Ah, the month of August, a time of anxiety for both organizations, who are gauging their final transactions to shore up their teams for a postseason run, and also the players, whom can be the targets of a roller coaster ride known as waivers.
The big fish that can be had as of today is Phillies ace Cliff Lee, who was one of many players to be placed into the waiver pool as other franchises ponder a claim, which would grant them a 48-hour window to negotiate a trade, or simply to block a division rival from improving.
Could the Dodgers use Lee?
Can they afford him?
Yes they can.
So with two yes’s, does that automatically mean that the Dodgers should look into claiming Lee to bolster their rotation?
Let’s find out.
Lee, 33, is 2-6 with a 3.73 ERA, numbers which are actually quite underrated given a look at his career:
The table above demonstrates that he isn’t too far off on his production, actually striking out more batters in these last two seasons, than in the previous four. His walk rate is nothing worse than the usual, with his 2010 campaign actually sticking out as quite the aberration.
Do keep this in mind though, the home run rate will come down majorly while pitching in Dodger Stadium, where Lee has been a master of the Dodgers’ bats. Don’t salivate too much at this stat:
Overall against the Dodgers, Lee is 2-1 with a 0.95 in five career starts. What better candidate than Clifton than to modify the quote: If you can’t beat them, join them, instead changing it to grab them, making reference to the intimidating and over-powering lefty.
His contract is what holds any sort of transaction back, exemplifying the Phillies’ undoing as they scramble to re-build their team.
Here is a breakdown of what Lee is owed:
- 2012: $21.5 million
- 2013-2015: $25 million
- 2016: *$27.5 million
Lee has a vesting option for $27.5 million, with a $12.5 million buyout. His option becomes guaranteed if he pitches 200.0 IP in 2015, or 400.0 combined IP in 2014-15.
Do the Dodgers really want to be responsible for such a contract that will take Lee to age 36, and perhaps even 37. Fans (and perhaps other organizations) are still unknown to the true number that represents the ultimate payroll of the Dodgers. If the pockets are truly as deep as has been described by Mark Walter, it’s without a doubt that Lee should be acquired.
However, should this transaction interrupt the eventual building plan for a championship-caliber team, then please pass. Will the Dodgers struggle to re-sign Clayton Kershaw or Hanley Ramirez in the future? Can they plug-in holes where they might present themselves?
Those are two of the most obvious questions that this waiver deal brings about.
Fangraphs rates Lee’s value this season at $12 million, $18 million less than the average of an estimated value of $30 million over the last four seasons, which would justify any acquisition the Dodgers could make.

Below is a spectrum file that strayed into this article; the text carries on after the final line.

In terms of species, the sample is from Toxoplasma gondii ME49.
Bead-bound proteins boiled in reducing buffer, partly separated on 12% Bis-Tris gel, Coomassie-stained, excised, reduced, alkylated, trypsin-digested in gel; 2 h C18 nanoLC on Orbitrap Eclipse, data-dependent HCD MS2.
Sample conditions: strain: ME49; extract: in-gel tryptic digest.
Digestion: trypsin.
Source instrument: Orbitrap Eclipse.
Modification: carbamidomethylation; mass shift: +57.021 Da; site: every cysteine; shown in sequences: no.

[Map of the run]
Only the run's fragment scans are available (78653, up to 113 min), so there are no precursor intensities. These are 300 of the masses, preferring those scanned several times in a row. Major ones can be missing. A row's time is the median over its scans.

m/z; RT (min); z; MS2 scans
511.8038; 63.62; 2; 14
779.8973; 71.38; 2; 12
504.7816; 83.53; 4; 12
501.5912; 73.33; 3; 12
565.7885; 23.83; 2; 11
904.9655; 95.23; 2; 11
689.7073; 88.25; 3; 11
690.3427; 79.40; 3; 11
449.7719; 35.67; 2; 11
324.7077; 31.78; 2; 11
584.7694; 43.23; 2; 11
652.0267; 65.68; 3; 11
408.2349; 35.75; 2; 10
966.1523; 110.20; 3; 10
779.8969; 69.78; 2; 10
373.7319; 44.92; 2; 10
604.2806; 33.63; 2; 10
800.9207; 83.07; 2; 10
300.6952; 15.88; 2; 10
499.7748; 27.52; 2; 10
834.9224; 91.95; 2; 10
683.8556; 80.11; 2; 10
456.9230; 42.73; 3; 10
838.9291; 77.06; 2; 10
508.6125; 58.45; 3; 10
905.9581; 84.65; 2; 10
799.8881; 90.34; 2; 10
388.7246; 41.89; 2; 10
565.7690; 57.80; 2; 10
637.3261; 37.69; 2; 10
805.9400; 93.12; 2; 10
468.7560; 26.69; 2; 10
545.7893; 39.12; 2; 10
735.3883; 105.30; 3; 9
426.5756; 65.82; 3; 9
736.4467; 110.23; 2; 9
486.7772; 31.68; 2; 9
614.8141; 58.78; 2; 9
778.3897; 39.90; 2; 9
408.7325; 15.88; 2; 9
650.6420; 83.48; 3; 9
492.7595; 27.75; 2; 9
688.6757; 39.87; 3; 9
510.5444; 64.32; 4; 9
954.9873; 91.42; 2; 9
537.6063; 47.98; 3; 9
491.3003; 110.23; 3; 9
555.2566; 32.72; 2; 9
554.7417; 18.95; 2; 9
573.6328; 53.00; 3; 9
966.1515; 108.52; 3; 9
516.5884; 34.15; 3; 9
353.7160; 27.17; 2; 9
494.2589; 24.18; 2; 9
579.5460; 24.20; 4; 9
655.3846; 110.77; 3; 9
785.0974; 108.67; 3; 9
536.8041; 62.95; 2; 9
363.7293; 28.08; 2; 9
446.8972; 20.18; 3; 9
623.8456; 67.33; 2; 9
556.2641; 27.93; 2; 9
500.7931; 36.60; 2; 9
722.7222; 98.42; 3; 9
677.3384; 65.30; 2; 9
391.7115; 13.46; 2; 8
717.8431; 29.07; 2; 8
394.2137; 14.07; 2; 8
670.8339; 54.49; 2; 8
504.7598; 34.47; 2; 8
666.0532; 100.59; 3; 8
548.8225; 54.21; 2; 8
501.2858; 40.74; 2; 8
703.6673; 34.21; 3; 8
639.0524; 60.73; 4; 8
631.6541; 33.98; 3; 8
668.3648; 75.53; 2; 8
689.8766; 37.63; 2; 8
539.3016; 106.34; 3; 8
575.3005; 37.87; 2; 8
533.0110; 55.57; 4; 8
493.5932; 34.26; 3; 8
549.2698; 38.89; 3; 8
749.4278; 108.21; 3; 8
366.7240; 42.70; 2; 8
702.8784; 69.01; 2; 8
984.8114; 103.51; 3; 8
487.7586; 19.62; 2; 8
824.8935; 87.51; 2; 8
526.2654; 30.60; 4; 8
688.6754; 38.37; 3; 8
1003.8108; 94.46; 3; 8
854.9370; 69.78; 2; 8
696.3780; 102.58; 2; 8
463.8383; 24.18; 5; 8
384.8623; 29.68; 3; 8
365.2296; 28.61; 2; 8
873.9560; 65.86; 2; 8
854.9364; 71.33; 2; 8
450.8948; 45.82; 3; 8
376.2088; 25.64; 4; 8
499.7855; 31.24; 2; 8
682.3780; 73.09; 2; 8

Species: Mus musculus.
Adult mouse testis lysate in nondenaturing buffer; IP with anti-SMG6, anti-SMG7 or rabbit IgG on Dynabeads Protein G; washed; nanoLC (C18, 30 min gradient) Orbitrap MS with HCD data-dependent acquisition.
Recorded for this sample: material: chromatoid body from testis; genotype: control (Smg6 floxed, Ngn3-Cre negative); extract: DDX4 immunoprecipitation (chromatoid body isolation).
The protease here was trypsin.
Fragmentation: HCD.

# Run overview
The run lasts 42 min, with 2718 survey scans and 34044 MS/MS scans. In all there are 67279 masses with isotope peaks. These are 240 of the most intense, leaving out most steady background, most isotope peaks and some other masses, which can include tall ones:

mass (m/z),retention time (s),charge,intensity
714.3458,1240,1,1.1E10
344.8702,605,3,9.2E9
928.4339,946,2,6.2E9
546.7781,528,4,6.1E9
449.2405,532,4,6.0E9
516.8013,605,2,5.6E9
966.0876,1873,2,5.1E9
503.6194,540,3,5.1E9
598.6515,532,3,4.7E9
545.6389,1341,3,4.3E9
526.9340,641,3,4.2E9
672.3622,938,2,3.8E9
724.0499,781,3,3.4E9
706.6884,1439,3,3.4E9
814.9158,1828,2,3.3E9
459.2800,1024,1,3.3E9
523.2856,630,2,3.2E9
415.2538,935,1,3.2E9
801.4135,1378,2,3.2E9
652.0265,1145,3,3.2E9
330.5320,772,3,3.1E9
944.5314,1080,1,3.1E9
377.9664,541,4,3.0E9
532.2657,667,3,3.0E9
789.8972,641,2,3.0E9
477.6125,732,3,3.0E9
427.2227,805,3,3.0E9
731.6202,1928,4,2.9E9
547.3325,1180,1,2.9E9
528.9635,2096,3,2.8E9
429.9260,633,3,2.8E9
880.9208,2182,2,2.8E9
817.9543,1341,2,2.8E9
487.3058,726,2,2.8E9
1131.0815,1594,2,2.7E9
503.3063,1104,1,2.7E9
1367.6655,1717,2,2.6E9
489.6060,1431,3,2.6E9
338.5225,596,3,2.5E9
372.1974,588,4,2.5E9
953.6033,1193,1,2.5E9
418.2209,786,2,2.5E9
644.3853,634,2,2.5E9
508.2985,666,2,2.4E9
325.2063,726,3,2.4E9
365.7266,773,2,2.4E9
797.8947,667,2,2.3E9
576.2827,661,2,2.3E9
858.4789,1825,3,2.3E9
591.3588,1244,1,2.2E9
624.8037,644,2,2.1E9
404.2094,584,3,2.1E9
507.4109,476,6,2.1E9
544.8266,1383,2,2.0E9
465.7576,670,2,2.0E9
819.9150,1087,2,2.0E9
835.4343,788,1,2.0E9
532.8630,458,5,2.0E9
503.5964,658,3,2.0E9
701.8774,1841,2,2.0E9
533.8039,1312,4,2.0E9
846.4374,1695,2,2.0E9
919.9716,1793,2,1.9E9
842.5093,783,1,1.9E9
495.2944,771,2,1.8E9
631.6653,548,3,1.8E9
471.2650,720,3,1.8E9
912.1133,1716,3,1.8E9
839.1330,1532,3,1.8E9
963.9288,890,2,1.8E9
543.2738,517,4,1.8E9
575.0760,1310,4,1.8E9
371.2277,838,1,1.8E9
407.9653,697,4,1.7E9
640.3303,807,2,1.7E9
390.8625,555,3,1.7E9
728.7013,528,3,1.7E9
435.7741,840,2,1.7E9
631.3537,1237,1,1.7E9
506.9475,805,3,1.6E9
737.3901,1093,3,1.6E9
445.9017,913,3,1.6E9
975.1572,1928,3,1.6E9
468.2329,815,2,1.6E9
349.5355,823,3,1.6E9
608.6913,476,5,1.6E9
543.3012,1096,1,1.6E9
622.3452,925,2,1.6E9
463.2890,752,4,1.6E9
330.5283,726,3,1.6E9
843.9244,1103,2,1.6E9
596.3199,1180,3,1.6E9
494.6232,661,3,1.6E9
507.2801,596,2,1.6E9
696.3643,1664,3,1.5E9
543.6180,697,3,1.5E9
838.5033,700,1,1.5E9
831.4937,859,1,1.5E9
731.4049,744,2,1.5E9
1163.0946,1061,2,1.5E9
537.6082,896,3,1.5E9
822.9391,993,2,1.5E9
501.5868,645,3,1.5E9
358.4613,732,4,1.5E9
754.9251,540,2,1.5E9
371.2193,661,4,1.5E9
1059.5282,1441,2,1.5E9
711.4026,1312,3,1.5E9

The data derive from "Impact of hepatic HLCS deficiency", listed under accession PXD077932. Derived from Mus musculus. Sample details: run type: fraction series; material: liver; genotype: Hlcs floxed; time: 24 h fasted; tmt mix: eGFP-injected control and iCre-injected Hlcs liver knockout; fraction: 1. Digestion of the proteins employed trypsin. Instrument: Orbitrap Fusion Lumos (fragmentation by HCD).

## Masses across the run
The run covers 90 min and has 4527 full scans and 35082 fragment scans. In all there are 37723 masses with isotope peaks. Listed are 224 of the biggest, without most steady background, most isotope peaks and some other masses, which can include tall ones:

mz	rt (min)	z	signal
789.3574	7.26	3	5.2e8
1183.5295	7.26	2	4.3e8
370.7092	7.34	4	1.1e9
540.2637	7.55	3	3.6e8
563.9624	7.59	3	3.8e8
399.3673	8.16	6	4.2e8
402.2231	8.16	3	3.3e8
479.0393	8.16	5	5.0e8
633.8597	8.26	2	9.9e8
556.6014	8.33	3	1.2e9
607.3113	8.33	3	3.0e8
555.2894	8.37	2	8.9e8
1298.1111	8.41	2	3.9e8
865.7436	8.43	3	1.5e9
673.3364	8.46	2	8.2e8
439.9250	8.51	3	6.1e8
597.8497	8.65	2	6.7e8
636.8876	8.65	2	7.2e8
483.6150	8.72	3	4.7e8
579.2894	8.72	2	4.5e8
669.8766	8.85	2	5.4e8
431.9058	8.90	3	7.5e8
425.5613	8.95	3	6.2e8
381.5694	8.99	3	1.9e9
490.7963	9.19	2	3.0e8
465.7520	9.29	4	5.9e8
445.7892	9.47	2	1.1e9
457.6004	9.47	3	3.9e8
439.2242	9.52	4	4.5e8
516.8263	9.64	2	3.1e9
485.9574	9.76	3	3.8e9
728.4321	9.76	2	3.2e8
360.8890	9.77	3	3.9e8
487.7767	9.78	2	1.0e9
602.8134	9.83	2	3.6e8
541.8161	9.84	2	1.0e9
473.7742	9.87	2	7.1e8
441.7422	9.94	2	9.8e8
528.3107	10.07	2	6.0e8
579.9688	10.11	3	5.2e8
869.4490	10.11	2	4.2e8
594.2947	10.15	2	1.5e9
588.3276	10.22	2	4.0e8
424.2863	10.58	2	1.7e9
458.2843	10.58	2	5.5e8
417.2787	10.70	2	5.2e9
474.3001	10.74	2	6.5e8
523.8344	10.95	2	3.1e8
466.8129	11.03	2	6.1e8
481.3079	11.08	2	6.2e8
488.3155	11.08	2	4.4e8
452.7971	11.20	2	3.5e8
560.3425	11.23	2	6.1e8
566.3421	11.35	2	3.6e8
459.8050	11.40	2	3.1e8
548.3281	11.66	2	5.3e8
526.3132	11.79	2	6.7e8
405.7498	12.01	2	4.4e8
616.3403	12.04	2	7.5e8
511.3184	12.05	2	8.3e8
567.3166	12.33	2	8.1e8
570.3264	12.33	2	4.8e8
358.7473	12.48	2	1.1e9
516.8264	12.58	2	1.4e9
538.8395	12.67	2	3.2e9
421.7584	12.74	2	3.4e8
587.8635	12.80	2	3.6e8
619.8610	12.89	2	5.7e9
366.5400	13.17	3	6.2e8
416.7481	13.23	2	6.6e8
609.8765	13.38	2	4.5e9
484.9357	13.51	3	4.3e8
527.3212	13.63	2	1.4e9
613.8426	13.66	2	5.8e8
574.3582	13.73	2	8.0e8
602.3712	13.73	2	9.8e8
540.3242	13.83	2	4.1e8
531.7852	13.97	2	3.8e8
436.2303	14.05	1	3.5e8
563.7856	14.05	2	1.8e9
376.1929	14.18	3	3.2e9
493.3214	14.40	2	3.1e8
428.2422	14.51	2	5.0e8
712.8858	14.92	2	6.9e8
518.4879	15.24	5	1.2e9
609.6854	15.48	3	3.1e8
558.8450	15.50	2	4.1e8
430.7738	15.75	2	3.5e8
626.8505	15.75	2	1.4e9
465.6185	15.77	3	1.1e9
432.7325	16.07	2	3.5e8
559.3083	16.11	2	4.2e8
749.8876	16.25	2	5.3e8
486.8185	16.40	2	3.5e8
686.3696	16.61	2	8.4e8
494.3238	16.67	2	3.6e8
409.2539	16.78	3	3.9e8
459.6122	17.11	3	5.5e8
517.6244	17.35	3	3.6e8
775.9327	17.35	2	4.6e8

How about a look at the value of Lee’s pitches since 2007:
My how that cutter has fallen, but boy how it could vastly improve itself at Dodger Stadium as Lee mows down the opposition with ease. His changeup is the best it has been in his career, and must I say yet again, will be even better under the lights of Chavez Ravine. His fastball has completed eluded him, but as we are about to see in our next table, it’s not his velocity, which is the highest of his career, averaging at 91.6 MPH.
The loss of the ability to use the slider with ease can be attributed to the loss of Lee’s production. His pitches have become more hittable, and the worry becomes that at as his contract progresses, his pitch effectivity will decrease.
Lee’s injury history shows nothing overly serious, only missing time with strains over the years, sitting out 52 games in 2003, and only a combined 65 since then. Thus, health isn’t too big of a concern for the Dodgers here.
What Lee does though is he brings it.
At the very worst, the Dodgers wind up with a pitcher that carries an ERA of 4.00 at the end of his contract, but they can sit him to counteract with his option. With the money that ownership has brought forth, this should be viewed as the free agent signing of the summer, yes summer, not winter, because it’s happening right now.
I’ll leave you with the most important statistic yet: the postseason success of Cliff Lee. In three years and seven series, Lee is 7-3 with a 2.52 ERA. But bear in mind that he has regressed a little towards the tail end of his resume. Take a look:
- First eight starts: 7-0, 1.26 ERA
- Last three: 0-3, 7.33 ERA
Take your pick. The Dodgers could enter the playoffs with a rotation of Clayton Kershaw, Chad Billingsley and Chris Capuano. But they don’t have to. With a waiver claim of Lee, he slots in behind Kershaw, and in front of Billingsley, effectively making life tough for opposing teams in a shortened series.
After all, Dodger fans could begin complaining should the team not win a World Series again, and it’s a familiar argument, one of how the Dodgers did not seek an upgrade for the rotation.
Why leave Stephen Fife in the rotation? Perhaps we are about to find out. The Dodgers had enough discussion with the Phillies over Shane Victorino, and very well could have left behind the framework of a deal for Lee after they claim him on waivers.
For now though, make a claim for Cliff Lee, you won’t regret it.